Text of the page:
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  • Writer's pictureThe San Juan Daily Star

Street battles and fires: Fighting pummels Sievierodonetsk

Members of the Ukrainian regional police force patrolling the city of Lysychansk this week. The nearby city of Sievierodonetsk remains at the center of the fight for the Donbas region.

By Andrew E. Kramer and Marc Santora

From the high ground across the river from the contested city of Sievierodonetsk, the precariousness of the Ukrainian position is clear.

The city is burning. As smoke rises, the boom of artillery thunders unceasingly. The clatter of small-arms fire from urban street battles echoes in the distance. Ukrainian soldiers still in control of Lysychansk, the twin city of Sievierodonetsk, scramble from bunkers to basements, seeking cover as mortars, artillery and rockets pound their position.

This is what a war of attrition looks like — both sides inflicting as much pain as they can while trying to hold their resolve. And in recent days Ukrainian officials have said that while there may be a need to withdraw from certain positions, the battle over the twin cities could prove pivotal in the war for the eastern region known as Donbas.

“In many ways, the fate of our Donbas is being decided there,” President Volodymyr Zelenskyy told Ukraine in his overnight address on Wednesday.

While fierce fighting has raged along basically the same front lines in eastern Ukraine for months — with Russia slowly making limited gains — both the Ukrainians and Russians in recent days have been placing an ever greater symbolic importance on a battle being waged for control over what Zelenskyy called “dead cities” that are mostly empty of people and ravaged by weeks of Russian bombardment.

In the current stage of the war, Russia has directed the bulk of its combat forces in Ukraine to the fight in the east, using its advantage in heavy artillery to obliterate towns and villages and drive out Ukrainians there before moving into the wreckage.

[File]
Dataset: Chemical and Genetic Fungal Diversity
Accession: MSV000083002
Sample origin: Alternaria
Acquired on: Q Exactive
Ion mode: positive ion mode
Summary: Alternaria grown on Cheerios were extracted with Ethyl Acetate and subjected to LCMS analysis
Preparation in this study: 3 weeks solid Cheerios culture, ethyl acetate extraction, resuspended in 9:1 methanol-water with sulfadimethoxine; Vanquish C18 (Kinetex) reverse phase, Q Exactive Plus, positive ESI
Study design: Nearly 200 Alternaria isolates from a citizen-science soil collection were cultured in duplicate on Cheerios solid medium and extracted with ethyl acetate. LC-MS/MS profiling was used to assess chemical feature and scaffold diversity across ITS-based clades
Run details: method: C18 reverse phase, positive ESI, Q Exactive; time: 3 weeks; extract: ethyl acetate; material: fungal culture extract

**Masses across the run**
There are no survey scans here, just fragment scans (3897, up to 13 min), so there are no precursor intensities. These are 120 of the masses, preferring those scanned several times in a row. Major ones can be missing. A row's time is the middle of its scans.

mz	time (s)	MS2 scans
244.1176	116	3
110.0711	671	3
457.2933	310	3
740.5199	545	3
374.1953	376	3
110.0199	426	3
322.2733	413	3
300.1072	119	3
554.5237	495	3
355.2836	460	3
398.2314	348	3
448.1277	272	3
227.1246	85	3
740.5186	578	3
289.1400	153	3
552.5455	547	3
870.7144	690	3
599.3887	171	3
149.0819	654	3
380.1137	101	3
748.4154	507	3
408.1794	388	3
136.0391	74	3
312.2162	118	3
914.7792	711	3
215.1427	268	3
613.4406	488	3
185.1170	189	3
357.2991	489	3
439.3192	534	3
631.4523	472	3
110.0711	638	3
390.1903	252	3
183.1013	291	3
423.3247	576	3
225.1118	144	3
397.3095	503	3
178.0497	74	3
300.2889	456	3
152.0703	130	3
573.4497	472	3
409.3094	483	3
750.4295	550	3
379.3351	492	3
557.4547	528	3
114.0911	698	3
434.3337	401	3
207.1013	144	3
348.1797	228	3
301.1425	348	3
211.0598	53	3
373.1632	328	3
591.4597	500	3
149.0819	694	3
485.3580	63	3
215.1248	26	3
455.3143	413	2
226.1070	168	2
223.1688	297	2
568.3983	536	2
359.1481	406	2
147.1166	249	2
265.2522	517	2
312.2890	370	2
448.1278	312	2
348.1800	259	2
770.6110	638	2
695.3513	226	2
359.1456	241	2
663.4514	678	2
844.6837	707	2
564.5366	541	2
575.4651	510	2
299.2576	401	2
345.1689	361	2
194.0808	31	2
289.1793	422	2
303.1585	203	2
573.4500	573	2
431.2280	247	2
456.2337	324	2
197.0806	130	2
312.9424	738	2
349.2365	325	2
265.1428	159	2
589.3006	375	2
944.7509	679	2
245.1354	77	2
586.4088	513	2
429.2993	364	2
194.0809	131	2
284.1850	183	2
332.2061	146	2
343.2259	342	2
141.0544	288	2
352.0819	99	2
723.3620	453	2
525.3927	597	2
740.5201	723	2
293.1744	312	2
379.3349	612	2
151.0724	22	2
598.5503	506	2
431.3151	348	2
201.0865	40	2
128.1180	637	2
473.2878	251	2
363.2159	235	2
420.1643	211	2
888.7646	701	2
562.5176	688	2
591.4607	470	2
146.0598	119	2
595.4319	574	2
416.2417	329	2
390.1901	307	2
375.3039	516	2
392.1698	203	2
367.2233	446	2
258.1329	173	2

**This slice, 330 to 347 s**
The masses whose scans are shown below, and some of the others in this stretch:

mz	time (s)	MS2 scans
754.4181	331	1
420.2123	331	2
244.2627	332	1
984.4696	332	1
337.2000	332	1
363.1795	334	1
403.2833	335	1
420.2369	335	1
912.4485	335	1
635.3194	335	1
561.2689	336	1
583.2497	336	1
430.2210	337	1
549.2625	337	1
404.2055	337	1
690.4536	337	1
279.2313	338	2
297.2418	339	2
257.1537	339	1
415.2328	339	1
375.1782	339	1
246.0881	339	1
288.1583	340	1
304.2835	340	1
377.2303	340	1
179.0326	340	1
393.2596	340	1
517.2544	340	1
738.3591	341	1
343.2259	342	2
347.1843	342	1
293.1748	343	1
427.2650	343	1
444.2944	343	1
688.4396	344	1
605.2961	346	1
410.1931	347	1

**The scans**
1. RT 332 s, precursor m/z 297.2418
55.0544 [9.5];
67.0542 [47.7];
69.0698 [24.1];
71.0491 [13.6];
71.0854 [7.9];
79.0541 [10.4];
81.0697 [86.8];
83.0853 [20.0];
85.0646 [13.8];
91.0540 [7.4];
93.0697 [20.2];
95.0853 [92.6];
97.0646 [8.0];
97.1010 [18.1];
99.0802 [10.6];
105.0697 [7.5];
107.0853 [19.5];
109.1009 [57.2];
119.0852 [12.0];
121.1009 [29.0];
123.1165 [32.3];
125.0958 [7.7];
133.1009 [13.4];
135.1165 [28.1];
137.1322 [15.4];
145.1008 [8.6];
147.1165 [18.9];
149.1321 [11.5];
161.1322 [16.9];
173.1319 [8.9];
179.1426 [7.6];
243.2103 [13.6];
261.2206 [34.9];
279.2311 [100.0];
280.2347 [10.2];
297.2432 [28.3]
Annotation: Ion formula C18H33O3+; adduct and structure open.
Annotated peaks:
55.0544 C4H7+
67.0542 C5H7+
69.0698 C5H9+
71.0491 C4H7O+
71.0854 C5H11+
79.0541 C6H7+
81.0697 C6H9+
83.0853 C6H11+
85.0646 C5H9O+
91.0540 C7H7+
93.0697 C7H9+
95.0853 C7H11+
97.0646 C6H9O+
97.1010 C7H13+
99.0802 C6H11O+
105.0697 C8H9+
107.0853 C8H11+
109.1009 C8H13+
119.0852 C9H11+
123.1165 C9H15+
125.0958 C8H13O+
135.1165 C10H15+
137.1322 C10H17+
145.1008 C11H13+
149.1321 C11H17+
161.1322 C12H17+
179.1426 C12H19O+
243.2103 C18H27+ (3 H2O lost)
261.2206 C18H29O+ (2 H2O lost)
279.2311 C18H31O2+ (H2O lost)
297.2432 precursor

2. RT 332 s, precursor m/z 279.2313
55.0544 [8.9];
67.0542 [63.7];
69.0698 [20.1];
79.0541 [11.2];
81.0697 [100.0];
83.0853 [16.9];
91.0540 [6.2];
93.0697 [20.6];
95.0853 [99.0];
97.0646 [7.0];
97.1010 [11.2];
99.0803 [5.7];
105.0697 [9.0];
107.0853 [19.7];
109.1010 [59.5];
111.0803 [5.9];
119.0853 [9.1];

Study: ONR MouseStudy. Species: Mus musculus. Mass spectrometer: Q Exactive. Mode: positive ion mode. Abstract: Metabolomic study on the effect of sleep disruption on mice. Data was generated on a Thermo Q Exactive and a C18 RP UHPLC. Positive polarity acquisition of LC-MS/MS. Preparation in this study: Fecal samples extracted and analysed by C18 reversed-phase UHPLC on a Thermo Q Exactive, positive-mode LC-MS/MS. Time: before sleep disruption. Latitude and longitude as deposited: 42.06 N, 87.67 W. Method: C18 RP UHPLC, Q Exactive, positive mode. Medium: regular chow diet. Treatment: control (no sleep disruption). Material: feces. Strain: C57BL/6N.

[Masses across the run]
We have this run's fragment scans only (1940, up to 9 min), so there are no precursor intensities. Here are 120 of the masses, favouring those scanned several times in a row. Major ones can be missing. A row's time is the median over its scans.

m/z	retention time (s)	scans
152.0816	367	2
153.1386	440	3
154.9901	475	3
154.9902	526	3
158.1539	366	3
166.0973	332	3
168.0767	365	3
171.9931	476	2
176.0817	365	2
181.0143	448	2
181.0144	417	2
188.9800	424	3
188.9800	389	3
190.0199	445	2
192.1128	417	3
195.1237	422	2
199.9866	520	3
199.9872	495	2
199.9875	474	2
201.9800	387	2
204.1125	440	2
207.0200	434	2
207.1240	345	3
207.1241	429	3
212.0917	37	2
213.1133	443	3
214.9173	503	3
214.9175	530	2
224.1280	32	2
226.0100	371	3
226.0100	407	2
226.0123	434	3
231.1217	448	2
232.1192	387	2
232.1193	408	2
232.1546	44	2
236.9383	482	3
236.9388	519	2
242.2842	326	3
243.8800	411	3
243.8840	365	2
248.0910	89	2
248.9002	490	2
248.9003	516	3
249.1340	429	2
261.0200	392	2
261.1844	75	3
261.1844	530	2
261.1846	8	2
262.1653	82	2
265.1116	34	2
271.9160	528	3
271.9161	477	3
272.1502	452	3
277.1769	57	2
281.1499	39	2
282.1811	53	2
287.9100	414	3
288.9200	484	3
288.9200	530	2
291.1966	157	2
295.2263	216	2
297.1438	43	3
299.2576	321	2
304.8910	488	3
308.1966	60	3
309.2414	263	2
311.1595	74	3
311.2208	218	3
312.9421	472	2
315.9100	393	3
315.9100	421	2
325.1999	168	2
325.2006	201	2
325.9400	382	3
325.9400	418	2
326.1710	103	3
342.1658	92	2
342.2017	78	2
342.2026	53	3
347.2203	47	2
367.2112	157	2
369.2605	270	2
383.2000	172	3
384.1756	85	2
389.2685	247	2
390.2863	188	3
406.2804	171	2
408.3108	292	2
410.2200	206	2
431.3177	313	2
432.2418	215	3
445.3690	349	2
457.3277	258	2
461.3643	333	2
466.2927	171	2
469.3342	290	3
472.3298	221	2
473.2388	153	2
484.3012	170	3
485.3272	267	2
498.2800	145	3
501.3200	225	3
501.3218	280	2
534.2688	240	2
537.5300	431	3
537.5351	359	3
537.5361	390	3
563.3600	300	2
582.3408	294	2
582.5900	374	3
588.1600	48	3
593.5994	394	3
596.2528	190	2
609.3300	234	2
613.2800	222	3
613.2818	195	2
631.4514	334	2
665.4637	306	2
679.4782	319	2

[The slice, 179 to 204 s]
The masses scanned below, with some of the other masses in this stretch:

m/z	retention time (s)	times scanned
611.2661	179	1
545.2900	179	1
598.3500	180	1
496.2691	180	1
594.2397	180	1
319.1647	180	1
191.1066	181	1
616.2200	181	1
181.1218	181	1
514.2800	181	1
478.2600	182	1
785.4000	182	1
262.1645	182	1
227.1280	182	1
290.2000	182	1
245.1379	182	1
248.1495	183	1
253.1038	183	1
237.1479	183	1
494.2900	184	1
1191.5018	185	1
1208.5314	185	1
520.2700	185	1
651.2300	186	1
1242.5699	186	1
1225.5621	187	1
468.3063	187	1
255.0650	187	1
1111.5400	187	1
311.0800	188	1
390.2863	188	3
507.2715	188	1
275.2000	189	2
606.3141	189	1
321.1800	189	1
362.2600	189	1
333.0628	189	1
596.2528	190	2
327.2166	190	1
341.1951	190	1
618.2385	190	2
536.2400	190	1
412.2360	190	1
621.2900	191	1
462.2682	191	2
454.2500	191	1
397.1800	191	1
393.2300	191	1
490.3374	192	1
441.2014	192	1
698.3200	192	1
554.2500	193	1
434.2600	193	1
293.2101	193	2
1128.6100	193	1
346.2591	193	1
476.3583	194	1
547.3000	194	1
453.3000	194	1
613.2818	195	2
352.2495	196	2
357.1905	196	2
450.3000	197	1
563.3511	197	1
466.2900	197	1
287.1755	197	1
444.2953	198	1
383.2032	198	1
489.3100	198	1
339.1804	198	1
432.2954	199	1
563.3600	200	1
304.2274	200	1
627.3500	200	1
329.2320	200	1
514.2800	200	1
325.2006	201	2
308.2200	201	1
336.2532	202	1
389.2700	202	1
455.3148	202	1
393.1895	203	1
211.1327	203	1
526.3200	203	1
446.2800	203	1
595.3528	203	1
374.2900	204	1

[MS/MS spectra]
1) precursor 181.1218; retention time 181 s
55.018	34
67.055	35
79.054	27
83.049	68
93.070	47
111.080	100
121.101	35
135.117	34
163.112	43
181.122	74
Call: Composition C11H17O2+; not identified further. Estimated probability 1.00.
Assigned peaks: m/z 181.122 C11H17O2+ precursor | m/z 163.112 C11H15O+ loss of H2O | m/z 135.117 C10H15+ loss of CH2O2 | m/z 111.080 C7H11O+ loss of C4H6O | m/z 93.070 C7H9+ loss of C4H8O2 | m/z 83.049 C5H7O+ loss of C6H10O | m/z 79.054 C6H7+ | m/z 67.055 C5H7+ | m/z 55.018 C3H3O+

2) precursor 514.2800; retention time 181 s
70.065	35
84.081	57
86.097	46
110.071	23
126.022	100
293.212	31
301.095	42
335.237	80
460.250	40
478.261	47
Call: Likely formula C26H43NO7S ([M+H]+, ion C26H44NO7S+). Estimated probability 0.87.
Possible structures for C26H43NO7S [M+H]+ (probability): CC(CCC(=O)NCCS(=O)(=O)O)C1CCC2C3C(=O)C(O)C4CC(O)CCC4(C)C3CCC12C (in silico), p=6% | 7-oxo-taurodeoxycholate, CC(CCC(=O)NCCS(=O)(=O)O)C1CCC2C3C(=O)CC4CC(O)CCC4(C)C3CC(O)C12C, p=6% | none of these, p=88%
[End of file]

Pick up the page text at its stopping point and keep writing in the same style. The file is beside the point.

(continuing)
From Zelenskyy to the soldiers crouching in trenches and huddled in basements, the refrain is the same: Long-range Western artillery is not arriving fast enough.

“There is no problem here that we have bad positions or we maneuver badly or choose a good position,” Petro Kuzyk, the commander of a Ukrainian battalion fighting in the east, said on national Ukrainian television. “The problem is that we are catastrophically short of artillery.”

In the fight for Sievierodonetsk, the Ukrainians threw a wrinkle into the plans by appearing to withdraw from the city last week, only to then launch a counterattack. In close urban combat, Ukrainian soldiers feel that they have the advantage and can inflict heavy losses on the Russians.

Fighting continued to rage in Sievierodonetsk on Thursday even as the Ukrainian military said Russia was looking for weaknesses in its defense.

While Russian forces have struggled to cross the river separating Lysychansk from Sievierodonetsk, they are sending in what the Ukrainians call “diversionary sabotage groups” of commandos to target Ukrainian supply lines. Russian forces are also looking for ways to flank the forces.

The fighting for a key highway leading to Lysychansk from the south — which until recently was a key lifeline for getting humanitarian aid into the two cities — is the scene of fierce fighting. The Ukrainians moving in and out of the area now use back roads.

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